Inhabitants were used as porters – taking luggage, wine, and pâté inland for the white overseers, and bringing back ivory and rubber. They also had to harvest the ivory and rubber and process it prior to transportation. Porters were generally chained together by the neck, so that, for example, if one fell into the Congo while working on a bridge, the whole line would be dragged in as well, meaning certain death for all of them. Women were imprisoned and chained (and often raped) while the men were out gathering rubber, to ensure their return. Food allotments for workers were not generous, and punishment was meted out with the chicotte, a whip made out of dried hippopotamus hide cut into a sharp-edge strip. Beatings could be fatal. It was also not unusual for whole villages to be burned and their inhabitants executed as ‘examples” to other villages.

The author maintains that Europeans of Leopold’s time thought of Africa “as if it were just a piece of uninhabited real estate to be disposed of by its owner.” But more than that, the black inhabitants were regarded as less than human beings. Hochschild pauses in his tale of horror to ask:

What made it possible for the functionaries in the Congo to so blithely watch the chicotte in action and … deal out pain and death in other ways as well? To begin with, of course, was race. To Europeans, Africans were inferior beings: lazy, uncivilized, little better than animals. … Then, of course, the terror in the Congo was sanctioned by the [white] authorities. For a white man to rebel meant challenging the system that provided your livelihood [as well as a very good livelihood for your superiors. Leopold himself is estimated to have taken some $1.1 billion (in today’s dollars) in profits]. Finally when terror is the unquestioned order of the day, wielding it efficiently is regarded as a manly virtue, the way soldiers value calmness in battle.”

Hochschild reports that a great deal of historical detective work went into the estimation of statistics “about something [officials] considered so negligible as African lives.” On the other hand, as he ruefully observes, much data is in fact available: many officials reported meeting their “death quotas” with enthusiasm. Not all of the population loss was caused by massacre: the author delineates three other closely connected causes of death: starvation, exhaustion, and exposure; disease; and a plummeting birth rate (as a result both of the death of so many men and of the reluctance of women to bring children into their nightmarish world).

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While most of the book focuses on the Congo, Hochschild’s last chapter summarizes the situation in some of the other colonial possessions. The French Congo, for instance, has a similar legacy:

In France’s equatorial African territories…the amount of rubber-bearing land was far less than what Leopold controlled, but the rape was just as brutal. Almost all exploitable land was divided among concession companies. Forced labor, hostages, slave chains, starving porters, burned villages, paramilitary company ‘sentries,’ and the chicotte were the order of the day.”

Hochschild also tells the stories of some of those who tried to bring the atrocities to the attention of the public: the tireless white crusader Edmund Dene Morel, black journalist George Washington Williams, black missionary William Sheppard, and the Irish patriot Roger Casement. Casement was hanged by the British for treason in the fight for Irish home-rule. But his self-defense at his trial spoke to the Congo as well as Ireland, and inspired – among others, Jawaharlal Nehru to go on to seek his own nation’s liberation. Casement said in a speech following his conviction for treason:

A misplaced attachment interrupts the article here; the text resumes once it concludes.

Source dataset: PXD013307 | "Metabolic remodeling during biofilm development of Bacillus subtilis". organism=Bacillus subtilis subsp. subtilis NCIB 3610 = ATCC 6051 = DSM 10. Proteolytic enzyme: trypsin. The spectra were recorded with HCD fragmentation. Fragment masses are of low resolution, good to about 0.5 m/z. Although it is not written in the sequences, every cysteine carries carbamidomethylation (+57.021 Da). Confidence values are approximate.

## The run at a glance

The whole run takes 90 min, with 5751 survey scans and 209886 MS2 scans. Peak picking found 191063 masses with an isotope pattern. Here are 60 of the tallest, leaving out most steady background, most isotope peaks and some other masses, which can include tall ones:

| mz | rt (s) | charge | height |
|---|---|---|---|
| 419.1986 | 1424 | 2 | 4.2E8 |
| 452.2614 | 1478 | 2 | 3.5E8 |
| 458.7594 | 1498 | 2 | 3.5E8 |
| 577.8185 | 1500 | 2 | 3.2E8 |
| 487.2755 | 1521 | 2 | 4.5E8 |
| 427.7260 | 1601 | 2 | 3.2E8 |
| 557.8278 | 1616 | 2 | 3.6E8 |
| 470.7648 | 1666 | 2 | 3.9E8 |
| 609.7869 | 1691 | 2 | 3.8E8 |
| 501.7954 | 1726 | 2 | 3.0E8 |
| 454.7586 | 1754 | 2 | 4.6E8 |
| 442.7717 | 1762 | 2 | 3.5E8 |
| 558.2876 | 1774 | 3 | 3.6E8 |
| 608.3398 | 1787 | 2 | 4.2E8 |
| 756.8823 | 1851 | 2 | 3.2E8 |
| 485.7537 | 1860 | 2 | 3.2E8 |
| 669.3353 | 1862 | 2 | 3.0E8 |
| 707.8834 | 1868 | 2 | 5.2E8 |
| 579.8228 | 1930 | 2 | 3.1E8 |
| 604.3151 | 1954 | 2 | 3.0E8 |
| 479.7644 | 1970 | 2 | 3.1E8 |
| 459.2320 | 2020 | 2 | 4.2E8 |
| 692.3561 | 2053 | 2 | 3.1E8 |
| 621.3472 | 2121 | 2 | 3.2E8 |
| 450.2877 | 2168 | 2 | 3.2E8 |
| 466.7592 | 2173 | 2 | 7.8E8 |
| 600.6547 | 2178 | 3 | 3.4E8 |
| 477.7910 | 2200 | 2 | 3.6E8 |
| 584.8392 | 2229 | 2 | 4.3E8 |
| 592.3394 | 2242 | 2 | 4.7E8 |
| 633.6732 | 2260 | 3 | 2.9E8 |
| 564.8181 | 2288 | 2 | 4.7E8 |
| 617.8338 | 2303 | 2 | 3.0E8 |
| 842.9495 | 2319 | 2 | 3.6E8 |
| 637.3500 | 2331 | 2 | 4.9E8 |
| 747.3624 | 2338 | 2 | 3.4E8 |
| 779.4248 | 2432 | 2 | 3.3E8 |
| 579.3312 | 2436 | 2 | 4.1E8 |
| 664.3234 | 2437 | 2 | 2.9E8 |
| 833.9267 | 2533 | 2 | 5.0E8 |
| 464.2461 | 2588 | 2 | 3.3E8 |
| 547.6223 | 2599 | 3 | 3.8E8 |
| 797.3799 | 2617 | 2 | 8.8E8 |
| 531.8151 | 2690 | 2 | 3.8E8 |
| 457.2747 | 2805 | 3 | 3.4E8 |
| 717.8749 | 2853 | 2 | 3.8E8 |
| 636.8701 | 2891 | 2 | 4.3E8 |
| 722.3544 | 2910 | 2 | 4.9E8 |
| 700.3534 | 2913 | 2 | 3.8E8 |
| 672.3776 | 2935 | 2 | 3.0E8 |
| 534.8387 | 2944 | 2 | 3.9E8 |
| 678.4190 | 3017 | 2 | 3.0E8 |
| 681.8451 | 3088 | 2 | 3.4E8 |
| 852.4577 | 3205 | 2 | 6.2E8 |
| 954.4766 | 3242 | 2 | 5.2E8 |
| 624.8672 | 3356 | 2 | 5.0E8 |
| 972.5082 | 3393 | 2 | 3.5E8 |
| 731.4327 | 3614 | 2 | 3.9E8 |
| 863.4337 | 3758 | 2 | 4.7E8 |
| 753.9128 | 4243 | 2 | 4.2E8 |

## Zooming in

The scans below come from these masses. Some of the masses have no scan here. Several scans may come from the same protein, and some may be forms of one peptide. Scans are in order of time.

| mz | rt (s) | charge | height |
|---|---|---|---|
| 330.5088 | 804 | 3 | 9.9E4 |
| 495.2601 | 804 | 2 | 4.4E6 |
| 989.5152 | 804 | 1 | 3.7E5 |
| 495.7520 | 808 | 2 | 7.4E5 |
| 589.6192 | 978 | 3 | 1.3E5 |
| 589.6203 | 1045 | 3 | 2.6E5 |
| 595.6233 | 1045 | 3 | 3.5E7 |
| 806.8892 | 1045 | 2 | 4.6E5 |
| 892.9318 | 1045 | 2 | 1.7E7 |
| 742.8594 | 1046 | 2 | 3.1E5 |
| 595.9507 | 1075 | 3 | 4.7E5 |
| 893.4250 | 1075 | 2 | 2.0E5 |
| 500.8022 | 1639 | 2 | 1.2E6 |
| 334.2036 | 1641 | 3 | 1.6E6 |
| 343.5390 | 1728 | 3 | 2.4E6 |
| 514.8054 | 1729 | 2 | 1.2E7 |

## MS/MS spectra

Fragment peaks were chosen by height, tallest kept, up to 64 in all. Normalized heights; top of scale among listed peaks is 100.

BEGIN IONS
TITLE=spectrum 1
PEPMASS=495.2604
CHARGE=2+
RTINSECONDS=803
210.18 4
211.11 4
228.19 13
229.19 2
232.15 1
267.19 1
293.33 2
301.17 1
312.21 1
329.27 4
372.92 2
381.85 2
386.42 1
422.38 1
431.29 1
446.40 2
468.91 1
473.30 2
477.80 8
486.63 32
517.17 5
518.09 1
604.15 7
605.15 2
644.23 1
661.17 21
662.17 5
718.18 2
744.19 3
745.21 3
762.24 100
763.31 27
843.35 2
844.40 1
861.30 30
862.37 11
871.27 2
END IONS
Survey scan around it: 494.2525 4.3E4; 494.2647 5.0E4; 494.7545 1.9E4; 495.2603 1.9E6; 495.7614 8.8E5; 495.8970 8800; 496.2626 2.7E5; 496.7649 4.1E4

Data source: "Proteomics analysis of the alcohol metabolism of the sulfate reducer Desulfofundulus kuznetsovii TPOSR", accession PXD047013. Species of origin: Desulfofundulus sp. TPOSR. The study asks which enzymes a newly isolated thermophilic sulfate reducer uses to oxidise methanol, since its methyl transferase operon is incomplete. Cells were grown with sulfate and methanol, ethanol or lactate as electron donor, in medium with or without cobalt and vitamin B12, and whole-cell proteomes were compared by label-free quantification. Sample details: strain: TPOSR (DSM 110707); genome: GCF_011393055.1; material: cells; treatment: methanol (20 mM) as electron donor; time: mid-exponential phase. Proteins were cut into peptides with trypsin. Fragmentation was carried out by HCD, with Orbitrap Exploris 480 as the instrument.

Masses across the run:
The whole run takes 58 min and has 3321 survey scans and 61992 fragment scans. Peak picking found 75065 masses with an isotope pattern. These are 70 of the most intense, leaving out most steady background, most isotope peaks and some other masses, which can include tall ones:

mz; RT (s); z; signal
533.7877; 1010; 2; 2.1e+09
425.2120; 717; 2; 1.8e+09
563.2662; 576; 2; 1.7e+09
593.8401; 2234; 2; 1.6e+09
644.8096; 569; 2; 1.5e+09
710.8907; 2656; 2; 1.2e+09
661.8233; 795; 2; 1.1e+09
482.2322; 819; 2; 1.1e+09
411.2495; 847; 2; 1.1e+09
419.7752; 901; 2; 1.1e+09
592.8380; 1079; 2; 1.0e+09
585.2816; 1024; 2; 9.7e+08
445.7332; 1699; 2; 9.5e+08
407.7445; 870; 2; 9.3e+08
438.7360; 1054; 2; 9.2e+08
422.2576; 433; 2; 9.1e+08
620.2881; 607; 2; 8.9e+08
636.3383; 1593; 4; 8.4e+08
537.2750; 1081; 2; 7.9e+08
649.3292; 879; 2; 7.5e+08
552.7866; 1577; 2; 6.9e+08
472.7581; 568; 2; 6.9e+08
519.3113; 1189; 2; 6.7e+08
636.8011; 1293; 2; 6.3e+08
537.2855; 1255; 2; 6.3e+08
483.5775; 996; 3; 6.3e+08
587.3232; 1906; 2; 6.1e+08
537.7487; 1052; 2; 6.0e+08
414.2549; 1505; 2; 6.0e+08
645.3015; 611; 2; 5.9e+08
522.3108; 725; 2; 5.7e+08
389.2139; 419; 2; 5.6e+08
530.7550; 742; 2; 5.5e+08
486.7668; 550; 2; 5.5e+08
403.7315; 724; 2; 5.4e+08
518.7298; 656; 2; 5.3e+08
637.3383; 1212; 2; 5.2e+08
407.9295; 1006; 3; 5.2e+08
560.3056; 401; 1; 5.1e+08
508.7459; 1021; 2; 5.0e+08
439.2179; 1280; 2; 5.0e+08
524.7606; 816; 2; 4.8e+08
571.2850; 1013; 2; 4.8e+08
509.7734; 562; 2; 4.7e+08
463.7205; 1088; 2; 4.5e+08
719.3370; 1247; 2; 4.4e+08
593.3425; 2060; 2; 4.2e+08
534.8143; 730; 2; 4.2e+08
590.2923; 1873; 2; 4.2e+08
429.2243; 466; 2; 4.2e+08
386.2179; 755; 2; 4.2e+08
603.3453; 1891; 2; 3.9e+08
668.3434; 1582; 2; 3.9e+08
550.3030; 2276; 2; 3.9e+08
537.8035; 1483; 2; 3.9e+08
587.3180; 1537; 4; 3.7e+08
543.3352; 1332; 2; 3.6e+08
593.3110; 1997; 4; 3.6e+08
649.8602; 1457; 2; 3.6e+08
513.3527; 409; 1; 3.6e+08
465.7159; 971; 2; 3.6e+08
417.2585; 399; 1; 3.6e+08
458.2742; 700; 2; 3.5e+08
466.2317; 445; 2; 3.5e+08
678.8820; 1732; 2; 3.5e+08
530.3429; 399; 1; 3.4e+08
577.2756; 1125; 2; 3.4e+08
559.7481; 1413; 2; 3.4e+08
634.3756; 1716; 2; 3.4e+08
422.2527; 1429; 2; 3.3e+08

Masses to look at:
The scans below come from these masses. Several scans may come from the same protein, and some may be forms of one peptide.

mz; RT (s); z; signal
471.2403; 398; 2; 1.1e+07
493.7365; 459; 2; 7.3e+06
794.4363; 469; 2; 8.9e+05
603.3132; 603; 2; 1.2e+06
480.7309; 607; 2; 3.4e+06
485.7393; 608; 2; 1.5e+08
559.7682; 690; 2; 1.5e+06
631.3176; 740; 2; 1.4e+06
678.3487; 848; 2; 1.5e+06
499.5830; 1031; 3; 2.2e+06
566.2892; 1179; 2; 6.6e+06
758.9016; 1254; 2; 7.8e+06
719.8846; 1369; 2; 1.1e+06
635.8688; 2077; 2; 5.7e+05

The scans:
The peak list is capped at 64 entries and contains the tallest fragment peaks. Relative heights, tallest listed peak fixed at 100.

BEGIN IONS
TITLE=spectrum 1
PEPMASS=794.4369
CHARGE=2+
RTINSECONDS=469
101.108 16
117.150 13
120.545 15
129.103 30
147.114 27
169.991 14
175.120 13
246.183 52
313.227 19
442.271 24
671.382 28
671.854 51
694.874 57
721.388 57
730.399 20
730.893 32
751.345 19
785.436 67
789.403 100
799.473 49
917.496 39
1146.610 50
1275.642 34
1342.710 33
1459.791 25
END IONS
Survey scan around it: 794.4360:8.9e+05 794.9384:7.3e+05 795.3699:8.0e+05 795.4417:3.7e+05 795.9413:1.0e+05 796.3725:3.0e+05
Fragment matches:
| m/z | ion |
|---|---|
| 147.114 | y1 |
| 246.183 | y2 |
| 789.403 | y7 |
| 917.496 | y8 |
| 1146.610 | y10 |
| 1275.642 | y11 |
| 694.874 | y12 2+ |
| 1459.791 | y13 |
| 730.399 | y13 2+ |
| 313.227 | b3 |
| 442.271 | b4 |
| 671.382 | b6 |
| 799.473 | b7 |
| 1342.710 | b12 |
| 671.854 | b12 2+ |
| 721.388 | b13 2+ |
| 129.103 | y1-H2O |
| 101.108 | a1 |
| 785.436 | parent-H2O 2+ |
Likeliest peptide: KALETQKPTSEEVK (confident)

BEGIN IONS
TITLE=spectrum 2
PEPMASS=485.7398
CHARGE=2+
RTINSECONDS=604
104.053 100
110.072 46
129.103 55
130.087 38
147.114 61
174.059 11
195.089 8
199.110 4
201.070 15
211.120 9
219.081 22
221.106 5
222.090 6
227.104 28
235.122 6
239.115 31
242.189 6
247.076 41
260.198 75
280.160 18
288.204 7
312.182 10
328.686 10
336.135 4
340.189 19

Where men must beg with bated breath for leave to subsist in their own land, to think their own thoughts, to sing their own songs, to garner the fruits of their own labours…then surely it is braver, a saner and truer thing, to be a rebel…than tamely to accept it as the natural lot of men.”

Evaluation: Hochschild is to be commended for trying to bring this true horror story back to life. There is still a need to learn from the dangers of power and greed. As he concludes, “At the time of the Congo controversy a hundred years ago, the idea of full human rights, political, social, and economic, was a profound threat to the established order of most countries on earth. It still is today.”

Rating: 5/5

Published by Houghton Mifflin, 1998

September 15, 1857 – Birthdate of William Howard Taft and Review of “President Taft Is Stuck in the Bath” by Mac Barnett

It may be that I have no sense of humor, but I have nothing positive to say about this book for kids about William Howard Taft, which purports to be about the 27th President of the United States, who also was the only president also to serve as Chief Justice of the Supreme Court. But all this book tells you about Taft is that he was fat. And then it proceeds to make fun of him, portraying him as ridiculous, repulsive, and feckless.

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The illustrations by Chris Van Dusen are bound to make children laugh, which is also unfortunate, since they all show a vastly obese man in a bathtub with rolls of fat hanging over the side, who can’t get out, despite the efforts of many different people to help him.

In contradistinction to the man presented in this book, Taft was a talented man who had a number of accomplishments before, during, and after his presidency. He was Solicitor General of the United States, Governor-General of the Philippines, and under his good friend President Theodore Roosevelt he served as Secretary of War. He was also Roosevelt’s handpicked presidential successor.

As President, Taft continued Roosevelt’s trust-busting reforms and made an effort to help African Americans and unskilled laborers. He reorganized the State Department and instituted the program, still used today, of “Dollar Diplomacy.”

Upon leaving the White House in 1913, Taft taught at Yale Law School, worked to oppose prohibition, and advocated world peace, ultimately founding the League to Enforce Peace. From 1921 to 1930 he served on the Supreme Court.

President William H. Taft

President William H. Taft

Not one of these accomplishments are presented in this book. As far as any kid reading this will know, the only thing Taft was memorable for was for being fat, which equals, in this book, laughable and repulsive.

Evaluation: Given the one-dimensional and unfair presentation of President Taft, as well as the problem children have in school with acceptance, bullying, cruelty, and the rest, I find this book reprehensible.

Rating: 0.5/5

Published by Candlewick Press, 2014